2013 Prep Football Preview: Covington Lions

Posted by: Ken Trahan--Executive Producer in Prep Sports


Covington High football and the name Salter. The two are inextricably tied to great tradition and success. Lions' faithful are hoping that Covington catches lightning in a bottle with another Salter.

For 33 years, Jack Salter presided over one of the best football programs in Louisiana at Covington. Salter retired after the 1995 season with a 259-110-8 record (.700 winning percentage). His teams won 15 district championships, made the state finals four times and won the 4A state championship in 1976 when his Lions compiled a 15-0 record. Covington reached the 4A state championship game in 1975, 1981 and 1987 under Salter as well.

Salter saw over 75 of the players he mentored go on to receive college scholarships. The stadium at Covington is named after Salter. Jack Salter was inducted into the Allstate Sugar Bowl Greater New Orleans Sports Hall of Fame in 2012.

Attempting to carry on the family and school legacy with Covington football is Greg Salter, the grandson of the legendary coach for whom the stadium is named.

Salter was promoted from special teams coordinator to the head post after Malter Scobel was dismissed in the offseason. Scobel, who did a solid job, is now the head coach at district rival Hammond.

A year ago, Scobel led the Lions to a 6-4 record and a playoff appearance. Overall, the Lions reached the playoffs in four of five years under Scobel but the school clearly wants more.

While Scobel, Allie Smith and Darryl Graham did performed respectably following the elder Salter's retirement, Covington has never approached the success achieved under the Hall of Fame coach. Greg Salter knows why.

"It is very difficult to replace a legendary coach," Salter said. "All of the coaches who followed my grandfather were good coaches. We hope to build on a great tradition."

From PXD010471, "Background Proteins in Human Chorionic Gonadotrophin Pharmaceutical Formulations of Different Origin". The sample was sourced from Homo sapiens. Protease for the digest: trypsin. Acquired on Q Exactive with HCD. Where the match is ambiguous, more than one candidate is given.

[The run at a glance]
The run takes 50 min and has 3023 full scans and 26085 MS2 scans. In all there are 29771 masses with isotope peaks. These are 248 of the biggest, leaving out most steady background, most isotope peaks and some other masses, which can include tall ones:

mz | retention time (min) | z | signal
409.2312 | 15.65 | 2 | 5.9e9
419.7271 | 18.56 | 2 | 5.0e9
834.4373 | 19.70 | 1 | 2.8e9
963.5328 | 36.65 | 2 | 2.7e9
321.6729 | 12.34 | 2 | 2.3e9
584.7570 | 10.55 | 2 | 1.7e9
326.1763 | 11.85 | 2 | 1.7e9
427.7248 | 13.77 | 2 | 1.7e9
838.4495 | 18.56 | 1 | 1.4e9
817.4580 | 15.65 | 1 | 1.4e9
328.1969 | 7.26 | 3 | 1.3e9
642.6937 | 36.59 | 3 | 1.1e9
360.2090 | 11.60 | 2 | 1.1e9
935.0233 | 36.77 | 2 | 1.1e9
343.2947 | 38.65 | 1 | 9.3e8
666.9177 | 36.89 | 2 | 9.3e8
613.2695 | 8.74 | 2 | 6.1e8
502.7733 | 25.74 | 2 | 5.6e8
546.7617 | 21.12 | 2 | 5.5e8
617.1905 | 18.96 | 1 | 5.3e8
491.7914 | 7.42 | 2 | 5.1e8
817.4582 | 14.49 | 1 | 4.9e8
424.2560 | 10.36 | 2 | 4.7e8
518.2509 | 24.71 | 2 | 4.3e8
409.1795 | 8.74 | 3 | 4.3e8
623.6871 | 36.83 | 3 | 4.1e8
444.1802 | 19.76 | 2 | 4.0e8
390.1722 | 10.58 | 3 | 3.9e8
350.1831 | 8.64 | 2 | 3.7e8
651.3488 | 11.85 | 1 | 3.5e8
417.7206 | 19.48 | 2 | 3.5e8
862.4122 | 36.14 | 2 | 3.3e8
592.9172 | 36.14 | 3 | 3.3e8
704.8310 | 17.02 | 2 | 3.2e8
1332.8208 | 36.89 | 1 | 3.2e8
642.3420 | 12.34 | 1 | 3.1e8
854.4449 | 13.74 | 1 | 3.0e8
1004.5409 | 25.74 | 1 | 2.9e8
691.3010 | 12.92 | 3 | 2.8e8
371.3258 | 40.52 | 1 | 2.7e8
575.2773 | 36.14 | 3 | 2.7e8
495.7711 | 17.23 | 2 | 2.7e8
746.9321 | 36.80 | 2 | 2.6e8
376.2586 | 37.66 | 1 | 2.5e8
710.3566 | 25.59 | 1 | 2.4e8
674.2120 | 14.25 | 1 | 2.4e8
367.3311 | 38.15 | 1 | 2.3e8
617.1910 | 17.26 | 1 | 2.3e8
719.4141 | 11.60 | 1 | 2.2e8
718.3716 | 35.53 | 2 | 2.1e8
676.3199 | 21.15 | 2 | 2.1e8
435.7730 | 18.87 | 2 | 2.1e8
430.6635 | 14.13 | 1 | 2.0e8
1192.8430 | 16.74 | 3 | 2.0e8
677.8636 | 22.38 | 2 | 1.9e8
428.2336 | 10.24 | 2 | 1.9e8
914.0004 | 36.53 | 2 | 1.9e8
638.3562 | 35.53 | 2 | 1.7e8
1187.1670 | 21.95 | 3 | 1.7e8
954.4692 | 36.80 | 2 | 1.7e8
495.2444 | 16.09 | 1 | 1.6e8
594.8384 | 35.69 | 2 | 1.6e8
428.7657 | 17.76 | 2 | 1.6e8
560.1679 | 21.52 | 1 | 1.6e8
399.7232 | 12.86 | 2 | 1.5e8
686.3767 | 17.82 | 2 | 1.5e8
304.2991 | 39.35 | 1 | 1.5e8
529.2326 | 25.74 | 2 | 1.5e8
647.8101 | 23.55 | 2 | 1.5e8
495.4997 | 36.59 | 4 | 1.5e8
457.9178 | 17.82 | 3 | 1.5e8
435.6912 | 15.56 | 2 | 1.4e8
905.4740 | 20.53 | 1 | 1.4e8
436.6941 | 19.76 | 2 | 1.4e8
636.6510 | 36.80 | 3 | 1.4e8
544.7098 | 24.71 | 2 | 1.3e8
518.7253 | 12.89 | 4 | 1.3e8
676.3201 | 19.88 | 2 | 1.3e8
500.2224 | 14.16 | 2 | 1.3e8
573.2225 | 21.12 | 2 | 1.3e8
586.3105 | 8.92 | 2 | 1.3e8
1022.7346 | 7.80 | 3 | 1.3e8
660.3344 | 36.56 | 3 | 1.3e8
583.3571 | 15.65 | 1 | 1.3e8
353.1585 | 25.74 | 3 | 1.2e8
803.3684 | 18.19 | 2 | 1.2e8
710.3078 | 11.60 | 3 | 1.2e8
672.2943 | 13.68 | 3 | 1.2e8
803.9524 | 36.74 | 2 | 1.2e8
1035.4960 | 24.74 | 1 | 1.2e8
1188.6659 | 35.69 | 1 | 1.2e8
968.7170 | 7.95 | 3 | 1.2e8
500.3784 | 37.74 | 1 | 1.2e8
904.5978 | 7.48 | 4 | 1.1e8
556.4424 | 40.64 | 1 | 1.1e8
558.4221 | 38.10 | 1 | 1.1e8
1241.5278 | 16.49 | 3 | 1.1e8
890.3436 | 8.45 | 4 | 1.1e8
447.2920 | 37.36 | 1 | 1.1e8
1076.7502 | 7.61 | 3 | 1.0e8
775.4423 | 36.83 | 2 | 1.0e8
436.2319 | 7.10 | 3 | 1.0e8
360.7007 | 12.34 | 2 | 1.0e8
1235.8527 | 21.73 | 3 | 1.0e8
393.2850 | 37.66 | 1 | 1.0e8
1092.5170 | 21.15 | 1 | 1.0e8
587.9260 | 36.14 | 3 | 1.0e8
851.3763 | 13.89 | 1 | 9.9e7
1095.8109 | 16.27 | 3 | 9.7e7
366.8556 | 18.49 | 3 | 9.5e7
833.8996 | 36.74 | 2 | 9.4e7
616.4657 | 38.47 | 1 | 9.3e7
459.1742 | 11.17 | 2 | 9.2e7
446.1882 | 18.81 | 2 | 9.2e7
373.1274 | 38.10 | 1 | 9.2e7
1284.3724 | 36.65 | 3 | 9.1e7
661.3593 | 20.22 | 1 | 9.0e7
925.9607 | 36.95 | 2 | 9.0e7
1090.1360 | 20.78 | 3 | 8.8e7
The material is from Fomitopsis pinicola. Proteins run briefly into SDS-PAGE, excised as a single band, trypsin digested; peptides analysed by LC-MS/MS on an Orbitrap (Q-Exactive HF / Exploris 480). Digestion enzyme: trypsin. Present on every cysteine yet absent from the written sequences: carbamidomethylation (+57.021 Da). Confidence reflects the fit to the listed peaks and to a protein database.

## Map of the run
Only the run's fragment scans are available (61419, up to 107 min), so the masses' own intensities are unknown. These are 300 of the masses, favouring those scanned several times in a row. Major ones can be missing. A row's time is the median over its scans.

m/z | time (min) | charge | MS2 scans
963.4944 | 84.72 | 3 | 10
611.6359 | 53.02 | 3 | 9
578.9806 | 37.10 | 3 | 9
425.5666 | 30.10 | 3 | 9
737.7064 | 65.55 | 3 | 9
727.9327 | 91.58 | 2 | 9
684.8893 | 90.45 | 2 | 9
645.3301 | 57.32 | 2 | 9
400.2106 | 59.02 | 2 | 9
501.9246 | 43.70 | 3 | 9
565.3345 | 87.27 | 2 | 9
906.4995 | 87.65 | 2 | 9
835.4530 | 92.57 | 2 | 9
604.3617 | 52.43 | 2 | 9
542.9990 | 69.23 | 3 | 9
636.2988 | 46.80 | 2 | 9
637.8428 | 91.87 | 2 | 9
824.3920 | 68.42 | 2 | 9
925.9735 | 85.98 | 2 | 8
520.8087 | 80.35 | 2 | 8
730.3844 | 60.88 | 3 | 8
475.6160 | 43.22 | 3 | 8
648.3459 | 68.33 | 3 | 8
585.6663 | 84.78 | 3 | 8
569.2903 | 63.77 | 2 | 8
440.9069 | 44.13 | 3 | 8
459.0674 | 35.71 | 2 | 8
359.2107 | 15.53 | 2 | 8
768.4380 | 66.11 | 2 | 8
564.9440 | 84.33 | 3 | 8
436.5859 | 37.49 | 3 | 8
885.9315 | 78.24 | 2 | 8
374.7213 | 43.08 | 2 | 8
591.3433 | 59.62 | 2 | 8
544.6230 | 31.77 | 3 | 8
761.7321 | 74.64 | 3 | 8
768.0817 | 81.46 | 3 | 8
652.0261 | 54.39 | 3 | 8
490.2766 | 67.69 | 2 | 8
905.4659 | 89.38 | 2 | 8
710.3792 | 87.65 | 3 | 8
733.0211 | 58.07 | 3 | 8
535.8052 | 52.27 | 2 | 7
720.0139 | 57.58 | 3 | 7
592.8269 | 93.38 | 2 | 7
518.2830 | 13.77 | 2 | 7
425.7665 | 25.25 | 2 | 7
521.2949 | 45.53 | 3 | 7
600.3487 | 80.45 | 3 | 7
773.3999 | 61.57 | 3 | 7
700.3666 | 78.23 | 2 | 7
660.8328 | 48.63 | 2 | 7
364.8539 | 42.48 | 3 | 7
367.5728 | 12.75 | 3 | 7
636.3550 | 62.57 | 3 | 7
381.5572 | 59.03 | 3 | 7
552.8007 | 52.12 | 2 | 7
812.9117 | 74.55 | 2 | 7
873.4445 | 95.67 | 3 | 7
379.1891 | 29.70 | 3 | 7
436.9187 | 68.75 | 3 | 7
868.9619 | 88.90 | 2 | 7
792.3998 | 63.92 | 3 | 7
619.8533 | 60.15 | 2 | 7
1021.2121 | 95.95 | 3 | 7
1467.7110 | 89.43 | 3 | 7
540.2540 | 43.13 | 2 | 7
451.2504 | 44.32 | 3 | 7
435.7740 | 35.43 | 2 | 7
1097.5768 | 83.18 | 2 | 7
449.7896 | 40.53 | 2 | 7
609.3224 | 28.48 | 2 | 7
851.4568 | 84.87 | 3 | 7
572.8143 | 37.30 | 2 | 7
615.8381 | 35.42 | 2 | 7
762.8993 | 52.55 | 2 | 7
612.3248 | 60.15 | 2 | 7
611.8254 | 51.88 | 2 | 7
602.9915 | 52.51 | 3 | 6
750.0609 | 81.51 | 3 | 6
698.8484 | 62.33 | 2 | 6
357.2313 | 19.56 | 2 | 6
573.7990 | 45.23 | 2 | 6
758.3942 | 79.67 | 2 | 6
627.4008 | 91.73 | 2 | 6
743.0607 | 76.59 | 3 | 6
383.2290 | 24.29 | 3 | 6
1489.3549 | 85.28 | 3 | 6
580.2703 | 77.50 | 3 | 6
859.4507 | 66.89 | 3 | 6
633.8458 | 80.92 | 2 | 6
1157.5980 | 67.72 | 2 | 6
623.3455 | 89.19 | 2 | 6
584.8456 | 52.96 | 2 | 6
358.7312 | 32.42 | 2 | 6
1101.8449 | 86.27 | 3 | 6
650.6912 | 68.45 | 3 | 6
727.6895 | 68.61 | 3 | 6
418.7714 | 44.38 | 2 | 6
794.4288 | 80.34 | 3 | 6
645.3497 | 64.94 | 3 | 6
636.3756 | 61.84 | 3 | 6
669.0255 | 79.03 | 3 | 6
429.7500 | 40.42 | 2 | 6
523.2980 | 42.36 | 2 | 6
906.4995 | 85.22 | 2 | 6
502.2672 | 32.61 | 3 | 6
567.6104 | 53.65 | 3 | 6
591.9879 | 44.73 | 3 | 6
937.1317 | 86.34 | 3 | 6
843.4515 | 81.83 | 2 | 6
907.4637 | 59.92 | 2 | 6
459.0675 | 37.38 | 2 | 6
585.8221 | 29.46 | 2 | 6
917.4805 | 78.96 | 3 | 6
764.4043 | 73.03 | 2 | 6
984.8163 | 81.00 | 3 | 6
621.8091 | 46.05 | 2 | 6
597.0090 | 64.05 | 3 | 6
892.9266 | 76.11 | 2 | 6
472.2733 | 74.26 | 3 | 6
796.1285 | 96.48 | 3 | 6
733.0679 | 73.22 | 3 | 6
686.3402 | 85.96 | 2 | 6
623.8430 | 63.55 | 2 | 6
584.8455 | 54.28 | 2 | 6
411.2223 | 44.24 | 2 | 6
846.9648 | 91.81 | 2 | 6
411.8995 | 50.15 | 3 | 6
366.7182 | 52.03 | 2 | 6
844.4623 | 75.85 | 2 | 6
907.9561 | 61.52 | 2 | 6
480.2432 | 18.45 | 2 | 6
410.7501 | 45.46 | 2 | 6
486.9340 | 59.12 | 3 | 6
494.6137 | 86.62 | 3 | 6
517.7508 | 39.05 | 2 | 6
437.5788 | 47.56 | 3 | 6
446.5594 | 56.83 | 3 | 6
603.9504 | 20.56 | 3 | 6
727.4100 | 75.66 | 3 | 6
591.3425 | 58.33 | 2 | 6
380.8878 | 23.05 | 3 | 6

The younger Salter hopes to change the culture and he has a good nucleus to work with.

Covington returns seven offensive starters to its spread attack from a playoff team that went 6-4 a year ago. Senior quarterback Dylan Savarese (6'0 175) is back to run the offense and he has a trio of experienced receivers to throw to, including seniors Jeremy Haar (6'2, 175) and Mitreon Brumfield (5'8, 145). Junior Cordara Laurant (5'8, 148) is back as well.

"Dylan has a good grasp of what we want to do," Salter said. "His ability to read defenses and understand the quickness of the game at the varsity level is important. He is a very accurate passer and commands our playbook. Haar has really stepped up for us. We are looking for big things for him. He is a basketball player who is a very good athlete."

The offensive line features a pair of returning starters in senior left tackle Alexander Hatcher (6'3, 245) and senior right guard Jathan Cutrer (5'10, 245). Other starters include senior Austin Bordelon (5'11, 210), junior Colt Grow (5'8, 200) and sophomore Adam Joiner (6'3, 245). The tight end is senior Mason Bourgeois (5'11, 189).

"Hatcher is a two-year starter," Salter said. "He is very athletic with good feet. Cutrer moves very well. All of our lineman move well which we should benefit from."

Replacing a three-year starter in running back Deonte Casnave will be difficult but junior Joshua Bickham (5'8, 200) is strong and talented at fullback. Bickham is a national state power lifting champion and record holder. Senior C.J. Sims (5'8, 150) is the tailback.

"Bickham is our horse in terms of strength but Sims will be our main guy," Salter said. "He is not very big but he has a huge heart. He plays bigger than he is."

The defense is experienced, with nine returning starters to its 4-3 base.

"Our defense is our strength," Salter said. "Our entire defensive front is back. We ought to be good against the run. We are senior-laden on defense. Having so many returning players is very beneficial. We have some really good people back. That really helps on and off the field and with our confidence."